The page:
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I recently set myself a challenge of going 100 days booze free. Why? Well, a few friends around the box have done it and I got curious to see: 1) if I could do it, 2) what the impact might be.

Some observations (believe me, it’s nothing profound)

-) Didn’t see the obvious physical rewards/impact I anticipated. I’ve gone 30 days or a touch longer booze free a few times and in some instances, I dropped as much as 7 lbs the first week of the effort. I was anticipating (read: hoping for) similar results this time around. Alas, that didn’t happen. There are plenty of other things about my nutrition that can use refinement. So I’m not surprised that the results weren’t that stark. I am surprised that there was no weight loss.

-) If I’m honest, I can’t say with any level of confidence that I saw any noticeable physical changes (improved sleep, body mass, etc) that I could tie directly to the absence of booze. From that, I’m going to go with the glass half full philosophy and conclude that booze (most frequently beer) wasn’t as a big an influence in my life and health as I presumed.

-) Did I miss it? Occasionally, but not as much as I expected. There were specific ‘moments’ over the hundred days where I really missed it.

Case in point, I had the opportunity to travel to Seattle earlier this Summer. While there I was eating fresh seafood on the waterfront on a gorgeous summer evening in an enclosed patio that was just a degree or two too warm for my comfort. In THAT moment, in that space and time it seemed like a cold frosty local microbrew would have been the perfect remedy and addition to the atmosphere.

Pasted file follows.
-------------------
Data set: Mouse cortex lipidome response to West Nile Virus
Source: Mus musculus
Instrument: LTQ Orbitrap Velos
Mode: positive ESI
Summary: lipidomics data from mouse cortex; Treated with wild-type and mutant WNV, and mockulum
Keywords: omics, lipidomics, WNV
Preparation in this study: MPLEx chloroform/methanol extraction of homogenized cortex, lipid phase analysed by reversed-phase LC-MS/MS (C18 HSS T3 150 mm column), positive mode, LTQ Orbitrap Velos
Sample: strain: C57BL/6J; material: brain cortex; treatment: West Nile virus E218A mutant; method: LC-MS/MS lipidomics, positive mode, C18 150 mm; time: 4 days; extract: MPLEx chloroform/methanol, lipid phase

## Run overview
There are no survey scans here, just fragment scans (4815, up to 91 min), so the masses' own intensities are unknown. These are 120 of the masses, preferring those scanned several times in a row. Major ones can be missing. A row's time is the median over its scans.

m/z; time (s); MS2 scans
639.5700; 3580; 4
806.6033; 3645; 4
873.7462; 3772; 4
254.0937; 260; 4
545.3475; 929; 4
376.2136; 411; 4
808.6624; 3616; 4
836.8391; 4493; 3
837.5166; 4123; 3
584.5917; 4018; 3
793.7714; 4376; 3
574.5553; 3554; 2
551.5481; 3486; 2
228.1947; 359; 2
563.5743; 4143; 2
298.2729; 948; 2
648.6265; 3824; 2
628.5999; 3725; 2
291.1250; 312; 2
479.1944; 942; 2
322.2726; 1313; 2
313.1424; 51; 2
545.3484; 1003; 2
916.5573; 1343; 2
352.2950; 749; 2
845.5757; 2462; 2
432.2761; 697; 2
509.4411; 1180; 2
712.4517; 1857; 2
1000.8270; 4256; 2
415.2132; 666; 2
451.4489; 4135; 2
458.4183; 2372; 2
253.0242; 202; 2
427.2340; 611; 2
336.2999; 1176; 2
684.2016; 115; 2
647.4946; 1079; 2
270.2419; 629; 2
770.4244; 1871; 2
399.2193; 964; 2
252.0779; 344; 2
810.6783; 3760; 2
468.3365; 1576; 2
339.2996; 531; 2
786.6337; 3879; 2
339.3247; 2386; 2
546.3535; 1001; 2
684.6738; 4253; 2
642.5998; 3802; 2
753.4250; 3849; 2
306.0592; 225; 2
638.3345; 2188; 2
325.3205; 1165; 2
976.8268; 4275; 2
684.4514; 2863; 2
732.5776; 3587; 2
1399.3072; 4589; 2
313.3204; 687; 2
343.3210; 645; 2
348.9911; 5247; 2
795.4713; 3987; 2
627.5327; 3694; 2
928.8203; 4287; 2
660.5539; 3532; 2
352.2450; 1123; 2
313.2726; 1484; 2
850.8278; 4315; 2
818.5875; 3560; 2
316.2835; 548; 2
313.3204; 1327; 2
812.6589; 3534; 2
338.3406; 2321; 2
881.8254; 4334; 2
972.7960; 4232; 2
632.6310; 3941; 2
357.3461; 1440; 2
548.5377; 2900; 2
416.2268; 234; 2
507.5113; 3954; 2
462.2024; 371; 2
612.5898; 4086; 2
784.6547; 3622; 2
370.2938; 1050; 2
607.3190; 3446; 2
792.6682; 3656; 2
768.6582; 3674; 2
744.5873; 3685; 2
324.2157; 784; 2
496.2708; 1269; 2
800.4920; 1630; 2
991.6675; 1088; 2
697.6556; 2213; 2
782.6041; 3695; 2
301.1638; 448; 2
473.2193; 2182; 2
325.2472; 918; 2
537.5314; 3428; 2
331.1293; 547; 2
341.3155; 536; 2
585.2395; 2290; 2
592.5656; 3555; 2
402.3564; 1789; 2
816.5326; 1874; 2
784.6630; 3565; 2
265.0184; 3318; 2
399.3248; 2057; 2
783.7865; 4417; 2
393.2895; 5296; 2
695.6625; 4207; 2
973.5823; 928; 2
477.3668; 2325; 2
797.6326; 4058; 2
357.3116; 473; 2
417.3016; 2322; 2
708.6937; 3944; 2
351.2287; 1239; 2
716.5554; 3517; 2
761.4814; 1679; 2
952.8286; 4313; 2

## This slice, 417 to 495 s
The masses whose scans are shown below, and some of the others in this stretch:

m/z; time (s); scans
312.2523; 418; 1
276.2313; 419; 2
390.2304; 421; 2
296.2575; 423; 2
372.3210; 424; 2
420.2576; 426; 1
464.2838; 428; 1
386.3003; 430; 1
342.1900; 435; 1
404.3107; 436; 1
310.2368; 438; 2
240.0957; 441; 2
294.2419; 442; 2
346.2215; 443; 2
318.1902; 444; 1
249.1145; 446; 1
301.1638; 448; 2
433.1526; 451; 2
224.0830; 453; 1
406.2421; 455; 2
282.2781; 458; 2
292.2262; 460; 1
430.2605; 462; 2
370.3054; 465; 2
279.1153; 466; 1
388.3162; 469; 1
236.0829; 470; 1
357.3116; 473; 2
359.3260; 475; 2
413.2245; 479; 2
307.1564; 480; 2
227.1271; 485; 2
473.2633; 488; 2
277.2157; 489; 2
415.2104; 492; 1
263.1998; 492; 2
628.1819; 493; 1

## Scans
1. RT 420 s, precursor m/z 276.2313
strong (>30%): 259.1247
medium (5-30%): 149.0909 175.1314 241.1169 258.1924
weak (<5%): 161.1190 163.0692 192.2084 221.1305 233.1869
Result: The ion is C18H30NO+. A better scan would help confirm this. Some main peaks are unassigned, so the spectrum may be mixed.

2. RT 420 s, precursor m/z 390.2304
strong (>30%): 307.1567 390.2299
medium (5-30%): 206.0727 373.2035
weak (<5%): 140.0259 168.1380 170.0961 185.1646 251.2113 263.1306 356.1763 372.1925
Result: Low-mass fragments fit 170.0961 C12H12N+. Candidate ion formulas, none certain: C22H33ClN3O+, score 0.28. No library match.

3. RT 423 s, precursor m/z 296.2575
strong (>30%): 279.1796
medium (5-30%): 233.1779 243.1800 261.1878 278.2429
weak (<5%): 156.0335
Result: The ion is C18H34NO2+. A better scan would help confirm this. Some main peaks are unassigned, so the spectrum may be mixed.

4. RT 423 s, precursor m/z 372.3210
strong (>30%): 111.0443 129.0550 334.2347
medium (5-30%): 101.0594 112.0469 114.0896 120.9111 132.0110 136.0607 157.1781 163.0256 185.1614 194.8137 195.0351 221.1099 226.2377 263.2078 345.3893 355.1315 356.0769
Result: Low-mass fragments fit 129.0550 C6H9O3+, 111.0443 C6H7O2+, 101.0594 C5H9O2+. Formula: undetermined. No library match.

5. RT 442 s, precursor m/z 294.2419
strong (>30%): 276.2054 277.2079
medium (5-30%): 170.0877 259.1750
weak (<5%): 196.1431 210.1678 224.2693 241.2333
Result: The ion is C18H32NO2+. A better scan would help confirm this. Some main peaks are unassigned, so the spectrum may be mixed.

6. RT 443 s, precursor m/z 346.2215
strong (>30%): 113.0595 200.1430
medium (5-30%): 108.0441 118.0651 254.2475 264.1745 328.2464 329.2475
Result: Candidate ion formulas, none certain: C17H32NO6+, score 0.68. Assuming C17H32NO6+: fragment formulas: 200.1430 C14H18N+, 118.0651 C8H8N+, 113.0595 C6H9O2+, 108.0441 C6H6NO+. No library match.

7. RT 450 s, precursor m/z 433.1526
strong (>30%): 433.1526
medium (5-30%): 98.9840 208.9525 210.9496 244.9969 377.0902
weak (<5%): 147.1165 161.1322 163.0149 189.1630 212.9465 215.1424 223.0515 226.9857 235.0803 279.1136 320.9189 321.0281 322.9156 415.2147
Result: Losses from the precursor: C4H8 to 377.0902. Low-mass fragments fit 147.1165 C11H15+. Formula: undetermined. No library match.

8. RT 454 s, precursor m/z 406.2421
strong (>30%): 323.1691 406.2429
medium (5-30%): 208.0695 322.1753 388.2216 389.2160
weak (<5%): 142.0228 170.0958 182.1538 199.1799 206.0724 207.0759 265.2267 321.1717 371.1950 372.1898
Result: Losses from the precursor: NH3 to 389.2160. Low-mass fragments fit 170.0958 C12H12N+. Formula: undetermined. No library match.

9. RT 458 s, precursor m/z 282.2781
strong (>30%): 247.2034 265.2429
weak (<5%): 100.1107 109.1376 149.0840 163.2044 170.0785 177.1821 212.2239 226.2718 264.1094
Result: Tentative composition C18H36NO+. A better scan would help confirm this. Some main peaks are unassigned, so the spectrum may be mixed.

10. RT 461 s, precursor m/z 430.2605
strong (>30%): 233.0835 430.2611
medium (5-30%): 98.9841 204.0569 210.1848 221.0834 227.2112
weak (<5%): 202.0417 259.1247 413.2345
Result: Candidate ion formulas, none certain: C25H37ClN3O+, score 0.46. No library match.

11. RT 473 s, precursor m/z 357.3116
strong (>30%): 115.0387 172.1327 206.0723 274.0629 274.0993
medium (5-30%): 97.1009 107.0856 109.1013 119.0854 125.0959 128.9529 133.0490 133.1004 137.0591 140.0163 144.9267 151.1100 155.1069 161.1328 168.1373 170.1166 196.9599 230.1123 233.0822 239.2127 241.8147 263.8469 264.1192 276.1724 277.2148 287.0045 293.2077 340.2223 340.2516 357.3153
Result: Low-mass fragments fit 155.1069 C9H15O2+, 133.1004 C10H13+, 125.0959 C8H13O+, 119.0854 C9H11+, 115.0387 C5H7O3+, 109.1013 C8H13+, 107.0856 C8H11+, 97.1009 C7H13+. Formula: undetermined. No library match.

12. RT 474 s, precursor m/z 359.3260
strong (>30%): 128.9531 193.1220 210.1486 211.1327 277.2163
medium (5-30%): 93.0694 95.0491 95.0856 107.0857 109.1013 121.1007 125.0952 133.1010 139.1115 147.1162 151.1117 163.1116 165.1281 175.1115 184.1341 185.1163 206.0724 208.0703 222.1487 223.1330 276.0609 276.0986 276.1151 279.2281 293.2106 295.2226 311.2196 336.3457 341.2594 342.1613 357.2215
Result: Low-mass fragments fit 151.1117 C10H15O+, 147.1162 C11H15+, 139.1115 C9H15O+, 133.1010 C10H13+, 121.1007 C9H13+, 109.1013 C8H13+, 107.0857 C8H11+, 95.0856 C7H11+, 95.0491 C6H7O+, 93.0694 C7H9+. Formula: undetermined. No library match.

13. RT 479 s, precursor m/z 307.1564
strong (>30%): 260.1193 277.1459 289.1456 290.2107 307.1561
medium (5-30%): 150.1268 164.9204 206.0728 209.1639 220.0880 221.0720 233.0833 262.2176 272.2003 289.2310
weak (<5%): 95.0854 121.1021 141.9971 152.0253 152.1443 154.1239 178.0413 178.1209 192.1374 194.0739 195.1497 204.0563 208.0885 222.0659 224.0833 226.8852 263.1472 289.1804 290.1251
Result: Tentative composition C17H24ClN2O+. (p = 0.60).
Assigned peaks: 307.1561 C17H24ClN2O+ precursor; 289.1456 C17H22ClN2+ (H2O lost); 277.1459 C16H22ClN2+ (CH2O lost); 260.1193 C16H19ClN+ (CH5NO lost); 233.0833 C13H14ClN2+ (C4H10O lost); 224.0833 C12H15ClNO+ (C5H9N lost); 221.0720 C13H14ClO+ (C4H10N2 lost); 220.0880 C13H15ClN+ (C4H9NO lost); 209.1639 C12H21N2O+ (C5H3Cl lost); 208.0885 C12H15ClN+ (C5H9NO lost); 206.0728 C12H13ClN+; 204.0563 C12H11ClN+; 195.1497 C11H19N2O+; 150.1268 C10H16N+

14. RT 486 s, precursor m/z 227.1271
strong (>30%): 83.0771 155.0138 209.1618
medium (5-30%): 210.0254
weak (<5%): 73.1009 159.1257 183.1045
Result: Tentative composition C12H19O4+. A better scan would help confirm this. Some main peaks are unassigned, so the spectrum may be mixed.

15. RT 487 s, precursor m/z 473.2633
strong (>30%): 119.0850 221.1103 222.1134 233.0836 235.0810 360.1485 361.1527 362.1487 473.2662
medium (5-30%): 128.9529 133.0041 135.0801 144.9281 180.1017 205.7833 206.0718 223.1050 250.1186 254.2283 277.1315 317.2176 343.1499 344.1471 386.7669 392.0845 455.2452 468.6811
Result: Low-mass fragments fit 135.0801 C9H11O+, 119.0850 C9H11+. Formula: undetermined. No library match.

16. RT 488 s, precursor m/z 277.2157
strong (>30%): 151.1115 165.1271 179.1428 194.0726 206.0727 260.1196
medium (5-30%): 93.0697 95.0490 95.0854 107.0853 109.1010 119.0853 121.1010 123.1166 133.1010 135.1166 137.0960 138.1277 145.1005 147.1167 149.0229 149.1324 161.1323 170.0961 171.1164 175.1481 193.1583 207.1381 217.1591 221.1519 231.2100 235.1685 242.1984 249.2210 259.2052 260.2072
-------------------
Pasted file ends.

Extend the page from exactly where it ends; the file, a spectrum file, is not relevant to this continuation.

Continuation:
Sure ice water was perfectly competent for resolving my heat issue, but it just wasn’t the same. It lacked the ambiance. It lacked the substance I desired. It lacked the atmosphere that I wanted to create and savor. There have been other individual moments along the way where substituting water or any other non-alcoholic beverage seemed somehow hollow or lacking. But the ‘ambiance’ or the ‘moment’ wasn’t worth sacrificing the larger goal of seeing this commitment through.

That focus and committing to seeing this challenge through really has been the bigger priority. I have found focus and willingness to stick to task to be a real issue. This challenge was an extension, or Phase II, of retooling habits and demonstrating to myself that I can remain focused on a task and a goal. Phase I was completing the 9 week gymnastics training program at our gym.

Will I drink alcohol again? I’m not a person who believes in many absolutes and short of clear medical repercussions, I’m not a fan of total elimination of any dietary element. I’m lucky. My life circumstances don’t require me to eliminate booze. I know many folks must. It’s a matter of survival, and in those cases, I support it completely. But I’m not there. So, the odds are, yeah, I’ll probably succumb to those moments and choose ambiance over discipline from time to time going forward. That being said, I truly want to limit those occasions to moments. I don’t intend to keep beer in the house and I will be FAR more cognizant about choosing my moments and not simply ordering a beer because I’m out to eat somewhere.